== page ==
The virtual water trade
In addition to the 'real' water market, there exists, though somewhat dormant at present, a large market of 'virtual water'. Virtual/embedded water is the amount of water used in the production of food, energy and other products. If a country decides to rely more on imported food, it can save an enormous amount of its own water which would have otherwise been used for cultivation. For example, to produce one ton of wheat, say, 1654 cubic meters of water is required. Thus, if India exports one ton of wheat then there is a virtual flow of 1654 cubic meters of water from India to the importing country and the importer saves nearly the same quantity of water.
Large parts of North and South America, Australia, South Asia, and Central Africa are net exporters of virtual water. Most of Europe, Japan, North and South Africa, the Middle East, Mexico, and Indonesia, in contrast, are net importers of virtual water. It has been claimed that one solution to water scarcity involves the accounting of virtual water while designing the global trade policy. Suggestions have been made to set-up a 'virtual water-trading council', under the World Trade Organisation (WTO), to help 'manage both real and virtual water resources for the world's booming population'.
The EU has taken a conscious decision to save their scarce water resources by shifting the burden of cultivation to developing countries. The water import dependence (WID) data of few major economies of Europe will corroborate this observation. WID is the ratio between the water footprint of a country's import and its total water footprints (water footprint is the volume of water used to produce goods and services, including imports that people consume). The higher the ratio, the more a country depends on outside water sources.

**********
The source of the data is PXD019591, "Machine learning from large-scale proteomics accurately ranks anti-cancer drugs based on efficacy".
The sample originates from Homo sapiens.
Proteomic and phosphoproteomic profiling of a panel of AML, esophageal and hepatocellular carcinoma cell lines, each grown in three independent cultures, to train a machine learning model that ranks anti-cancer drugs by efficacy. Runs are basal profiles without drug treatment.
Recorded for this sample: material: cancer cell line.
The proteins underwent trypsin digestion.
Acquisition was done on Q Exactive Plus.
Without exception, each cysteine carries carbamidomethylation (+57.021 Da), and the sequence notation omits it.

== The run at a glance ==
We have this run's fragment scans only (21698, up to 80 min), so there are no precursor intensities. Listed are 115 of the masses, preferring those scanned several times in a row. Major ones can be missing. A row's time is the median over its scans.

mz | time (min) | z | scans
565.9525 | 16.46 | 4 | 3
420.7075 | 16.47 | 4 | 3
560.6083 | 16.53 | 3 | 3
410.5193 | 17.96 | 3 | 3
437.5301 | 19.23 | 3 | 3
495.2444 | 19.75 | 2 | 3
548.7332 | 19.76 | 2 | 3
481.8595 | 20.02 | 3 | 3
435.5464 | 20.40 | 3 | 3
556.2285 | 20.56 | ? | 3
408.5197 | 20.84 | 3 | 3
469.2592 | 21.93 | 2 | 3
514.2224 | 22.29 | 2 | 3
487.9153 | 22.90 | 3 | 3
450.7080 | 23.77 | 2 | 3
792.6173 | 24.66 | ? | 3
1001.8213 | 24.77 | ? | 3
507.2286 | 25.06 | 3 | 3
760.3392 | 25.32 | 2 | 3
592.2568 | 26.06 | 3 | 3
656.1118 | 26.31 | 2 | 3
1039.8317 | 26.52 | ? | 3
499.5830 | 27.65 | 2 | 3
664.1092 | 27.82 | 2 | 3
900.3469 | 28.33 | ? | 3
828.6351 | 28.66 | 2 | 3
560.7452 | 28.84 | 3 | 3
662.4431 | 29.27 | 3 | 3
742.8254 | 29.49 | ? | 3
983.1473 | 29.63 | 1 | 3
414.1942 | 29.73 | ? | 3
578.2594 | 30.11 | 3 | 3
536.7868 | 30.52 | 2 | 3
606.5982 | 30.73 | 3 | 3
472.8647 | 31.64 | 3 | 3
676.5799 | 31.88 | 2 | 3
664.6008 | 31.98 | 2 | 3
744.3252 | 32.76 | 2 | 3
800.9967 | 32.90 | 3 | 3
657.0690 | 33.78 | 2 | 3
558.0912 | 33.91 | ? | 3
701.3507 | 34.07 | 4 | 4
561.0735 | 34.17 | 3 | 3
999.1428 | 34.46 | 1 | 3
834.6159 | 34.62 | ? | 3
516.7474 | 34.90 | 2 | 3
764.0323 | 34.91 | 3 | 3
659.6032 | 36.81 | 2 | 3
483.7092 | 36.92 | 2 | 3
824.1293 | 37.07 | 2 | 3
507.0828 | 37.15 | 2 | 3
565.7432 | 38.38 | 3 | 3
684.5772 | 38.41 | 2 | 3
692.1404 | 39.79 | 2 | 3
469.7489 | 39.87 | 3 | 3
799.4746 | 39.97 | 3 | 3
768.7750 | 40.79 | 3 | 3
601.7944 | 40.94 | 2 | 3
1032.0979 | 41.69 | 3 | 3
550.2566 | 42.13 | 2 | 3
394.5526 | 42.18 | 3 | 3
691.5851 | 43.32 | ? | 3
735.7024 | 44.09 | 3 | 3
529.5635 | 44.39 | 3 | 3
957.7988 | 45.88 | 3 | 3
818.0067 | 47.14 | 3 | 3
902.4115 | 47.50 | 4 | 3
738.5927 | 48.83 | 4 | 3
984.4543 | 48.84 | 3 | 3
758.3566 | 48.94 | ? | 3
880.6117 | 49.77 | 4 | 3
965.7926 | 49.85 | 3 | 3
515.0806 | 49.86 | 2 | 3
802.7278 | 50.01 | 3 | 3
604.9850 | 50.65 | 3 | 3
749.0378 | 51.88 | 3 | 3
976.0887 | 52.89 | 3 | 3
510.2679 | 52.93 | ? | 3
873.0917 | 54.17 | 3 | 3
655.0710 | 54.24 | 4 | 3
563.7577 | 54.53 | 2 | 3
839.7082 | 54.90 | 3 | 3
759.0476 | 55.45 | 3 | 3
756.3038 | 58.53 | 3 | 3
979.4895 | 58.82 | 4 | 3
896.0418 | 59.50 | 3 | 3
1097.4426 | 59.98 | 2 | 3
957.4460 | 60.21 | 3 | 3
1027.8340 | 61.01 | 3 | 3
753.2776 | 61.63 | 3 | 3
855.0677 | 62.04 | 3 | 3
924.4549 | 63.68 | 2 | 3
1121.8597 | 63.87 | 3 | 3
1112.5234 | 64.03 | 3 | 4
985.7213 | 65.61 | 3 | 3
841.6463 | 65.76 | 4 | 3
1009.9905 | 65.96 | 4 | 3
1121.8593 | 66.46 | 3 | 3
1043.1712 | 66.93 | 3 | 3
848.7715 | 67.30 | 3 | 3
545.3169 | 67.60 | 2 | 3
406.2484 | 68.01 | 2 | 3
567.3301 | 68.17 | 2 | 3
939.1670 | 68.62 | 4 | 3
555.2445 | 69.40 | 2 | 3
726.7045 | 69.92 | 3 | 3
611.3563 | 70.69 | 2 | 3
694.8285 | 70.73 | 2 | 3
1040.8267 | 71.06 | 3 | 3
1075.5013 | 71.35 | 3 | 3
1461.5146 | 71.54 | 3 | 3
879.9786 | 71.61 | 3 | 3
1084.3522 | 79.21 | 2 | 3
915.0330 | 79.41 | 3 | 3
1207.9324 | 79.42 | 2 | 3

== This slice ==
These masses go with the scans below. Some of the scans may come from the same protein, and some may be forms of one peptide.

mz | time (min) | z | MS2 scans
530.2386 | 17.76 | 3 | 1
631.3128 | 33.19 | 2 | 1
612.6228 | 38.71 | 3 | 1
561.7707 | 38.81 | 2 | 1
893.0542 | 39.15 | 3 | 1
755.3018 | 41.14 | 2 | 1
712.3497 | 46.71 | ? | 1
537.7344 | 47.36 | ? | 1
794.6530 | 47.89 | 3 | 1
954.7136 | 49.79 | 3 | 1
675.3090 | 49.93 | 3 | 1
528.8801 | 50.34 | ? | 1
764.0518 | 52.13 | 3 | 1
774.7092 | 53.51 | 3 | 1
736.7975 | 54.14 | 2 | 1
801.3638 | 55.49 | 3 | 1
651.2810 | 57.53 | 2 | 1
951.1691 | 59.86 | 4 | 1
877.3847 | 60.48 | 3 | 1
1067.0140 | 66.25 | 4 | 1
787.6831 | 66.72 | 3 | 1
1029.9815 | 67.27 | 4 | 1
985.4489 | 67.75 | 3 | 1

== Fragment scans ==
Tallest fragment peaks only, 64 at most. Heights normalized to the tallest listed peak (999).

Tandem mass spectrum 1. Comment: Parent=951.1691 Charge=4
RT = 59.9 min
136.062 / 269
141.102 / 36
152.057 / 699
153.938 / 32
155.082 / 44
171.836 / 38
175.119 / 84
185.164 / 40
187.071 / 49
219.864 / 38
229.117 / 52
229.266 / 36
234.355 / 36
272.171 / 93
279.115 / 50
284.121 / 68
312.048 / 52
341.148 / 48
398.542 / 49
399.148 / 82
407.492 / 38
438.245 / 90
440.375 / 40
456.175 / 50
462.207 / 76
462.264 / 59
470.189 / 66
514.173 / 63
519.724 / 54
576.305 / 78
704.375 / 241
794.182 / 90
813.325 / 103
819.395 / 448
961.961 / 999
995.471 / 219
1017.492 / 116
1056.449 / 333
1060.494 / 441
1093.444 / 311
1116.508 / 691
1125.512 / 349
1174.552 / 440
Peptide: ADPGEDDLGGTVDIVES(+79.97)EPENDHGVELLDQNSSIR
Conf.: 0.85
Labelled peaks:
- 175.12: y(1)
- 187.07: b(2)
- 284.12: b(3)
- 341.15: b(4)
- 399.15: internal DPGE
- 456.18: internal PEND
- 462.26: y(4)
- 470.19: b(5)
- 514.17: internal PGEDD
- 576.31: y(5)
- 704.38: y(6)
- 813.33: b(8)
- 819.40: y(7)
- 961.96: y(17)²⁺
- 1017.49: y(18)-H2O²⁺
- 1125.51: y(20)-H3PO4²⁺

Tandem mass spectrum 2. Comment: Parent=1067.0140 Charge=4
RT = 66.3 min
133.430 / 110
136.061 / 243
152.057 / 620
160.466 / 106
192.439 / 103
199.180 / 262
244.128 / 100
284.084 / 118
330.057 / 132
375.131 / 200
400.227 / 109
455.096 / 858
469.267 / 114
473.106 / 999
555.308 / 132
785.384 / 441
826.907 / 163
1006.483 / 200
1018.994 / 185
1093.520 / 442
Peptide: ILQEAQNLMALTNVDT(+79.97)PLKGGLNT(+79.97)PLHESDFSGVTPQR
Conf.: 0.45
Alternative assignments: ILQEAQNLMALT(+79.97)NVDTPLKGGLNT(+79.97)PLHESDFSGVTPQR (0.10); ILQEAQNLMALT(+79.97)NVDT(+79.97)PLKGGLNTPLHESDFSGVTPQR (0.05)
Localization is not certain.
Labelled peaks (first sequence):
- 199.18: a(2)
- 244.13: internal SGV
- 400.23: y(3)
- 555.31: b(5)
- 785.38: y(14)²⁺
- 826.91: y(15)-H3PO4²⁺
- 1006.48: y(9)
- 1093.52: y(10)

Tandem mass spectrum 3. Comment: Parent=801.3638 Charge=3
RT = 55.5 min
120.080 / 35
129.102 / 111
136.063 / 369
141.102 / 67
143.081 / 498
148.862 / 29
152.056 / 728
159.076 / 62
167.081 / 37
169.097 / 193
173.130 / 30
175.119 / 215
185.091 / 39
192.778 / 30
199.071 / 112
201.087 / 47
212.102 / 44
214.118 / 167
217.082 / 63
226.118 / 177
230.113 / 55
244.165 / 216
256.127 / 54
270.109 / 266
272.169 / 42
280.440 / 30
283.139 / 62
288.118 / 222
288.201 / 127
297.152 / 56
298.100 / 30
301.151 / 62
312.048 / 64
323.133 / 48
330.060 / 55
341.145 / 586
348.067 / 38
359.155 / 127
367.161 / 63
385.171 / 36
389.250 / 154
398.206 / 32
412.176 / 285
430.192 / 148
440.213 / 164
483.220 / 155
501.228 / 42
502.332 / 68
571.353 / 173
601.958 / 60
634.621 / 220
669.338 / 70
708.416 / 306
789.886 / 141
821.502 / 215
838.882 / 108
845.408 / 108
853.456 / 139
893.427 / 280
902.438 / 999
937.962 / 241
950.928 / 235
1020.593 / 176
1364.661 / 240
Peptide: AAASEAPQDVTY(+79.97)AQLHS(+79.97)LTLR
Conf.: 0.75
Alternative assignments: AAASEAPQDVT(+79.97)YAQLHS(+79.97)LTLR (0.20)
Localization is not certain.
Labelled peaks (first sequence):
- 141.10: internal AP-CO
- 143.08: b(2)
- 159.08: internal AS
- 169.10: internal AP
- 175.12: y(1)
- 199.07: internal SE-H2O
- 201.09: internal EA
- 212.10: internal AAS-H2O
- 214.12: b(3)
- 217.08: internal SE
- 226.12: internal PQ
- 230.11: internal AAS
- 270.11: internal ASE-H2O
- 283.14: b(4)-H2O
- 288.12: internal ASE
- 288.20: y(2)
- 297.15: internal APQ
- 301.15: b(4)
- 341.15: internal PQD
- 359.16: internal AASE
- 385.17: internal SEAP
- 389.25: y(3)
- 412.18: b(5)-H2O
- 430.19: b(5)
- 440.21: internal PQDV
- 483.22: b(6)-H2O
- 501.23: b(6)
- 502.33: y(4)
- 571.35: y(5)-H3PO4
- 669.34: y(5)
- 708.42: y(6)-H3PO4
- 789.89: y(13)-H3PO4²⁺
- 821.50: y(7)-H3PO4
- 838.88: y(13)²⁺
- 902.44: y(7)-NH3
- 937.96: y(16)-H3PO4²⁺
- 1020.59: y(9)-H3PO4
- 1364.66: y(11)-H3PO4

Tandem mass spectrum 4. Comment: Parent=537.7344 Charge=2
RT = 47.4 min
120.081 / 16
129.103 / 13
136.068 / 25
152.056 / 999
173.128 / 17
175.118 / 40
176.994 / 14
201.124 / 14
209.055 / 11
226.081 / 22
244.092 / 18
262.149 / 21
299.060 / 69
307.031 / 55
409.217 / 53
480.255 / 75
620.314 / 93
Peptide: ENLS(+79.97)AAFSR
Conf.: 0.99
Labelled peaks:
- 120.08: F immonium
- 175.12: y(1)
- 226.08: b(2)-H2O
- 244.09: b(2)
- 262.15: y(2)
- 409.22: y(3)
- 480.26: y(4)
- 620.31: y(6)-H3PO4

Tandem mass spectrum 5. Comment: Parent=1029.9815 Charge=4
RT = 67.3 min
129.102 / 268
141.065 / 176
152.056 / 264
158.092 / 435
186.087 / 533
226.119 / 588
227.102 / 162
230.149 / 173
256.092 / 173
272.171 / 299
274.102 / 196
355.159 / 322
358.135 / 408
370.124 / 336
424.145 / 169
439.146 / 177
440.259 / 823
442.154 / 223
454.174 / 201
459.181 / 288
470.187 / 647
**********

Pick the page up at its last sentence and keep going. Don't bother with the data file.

During 1997-2001, the WID of the Netherlands, UK, Germany, Italy France and Spain were (in per cent) 82, 70, 53, 51, 37 and 36 respectively. The corresponding figures for India, Bangladesh, China, and Brazil are (in per cent) 2, 3, 7 and 8. Thus, during 1997-2001, the Netherlands could reduce, through imports, the country's total water footprints by 82 per cent compared to India's 2 per cent! In simple language, this means that the Netherlands had mostly imported water-intensive products and India imported products which were generally not water intensive.
Export of agricultural products not only deprives India's malnourished population of food, it also transfers huge quantities of embedded water from rural India to the importing countries. India is already facing a serious burden of under-nutrition. The Global Nutrition Report 2017 shows that more than half the women of reproductive age in the country suffer from anaemia. The Global Hunger Index (GHI) 2017 ranked India 97th out of 118 countries with a serious hunger situation.
In the future, importing northern nations might ask for water labels to guarantee that only pure (and preferably from renewable sources) water is used in the production of exported food items. By discouraging the use of arsenic and lead contaminated underground water in cultivation and animal husbandry, water labels will ensure the safety of their imported food.
In such a scenario, which is very likely, the organic food exporters of India, targeting the developed country markets, will increasingly rely on renewable natural water sources for cultivation. Funds will be diverted to develop water bodies to serve that purpose. And, the food processing plants will collaborate with the major water utilities of those importing developed countries to guarantee that the water purification level, as specified in the water standard, is maintained.
While the citizens of the importing countries of the north would consume green products, a large number of Indians would lose their basic rights on water. The state of the already polluted water sources, which cater to the needs of the unprivileged sections of the local population, will be further deteriorated. The existing dualism in the production and consumption of food and water will widen further.
(The views expressed are strictly personal)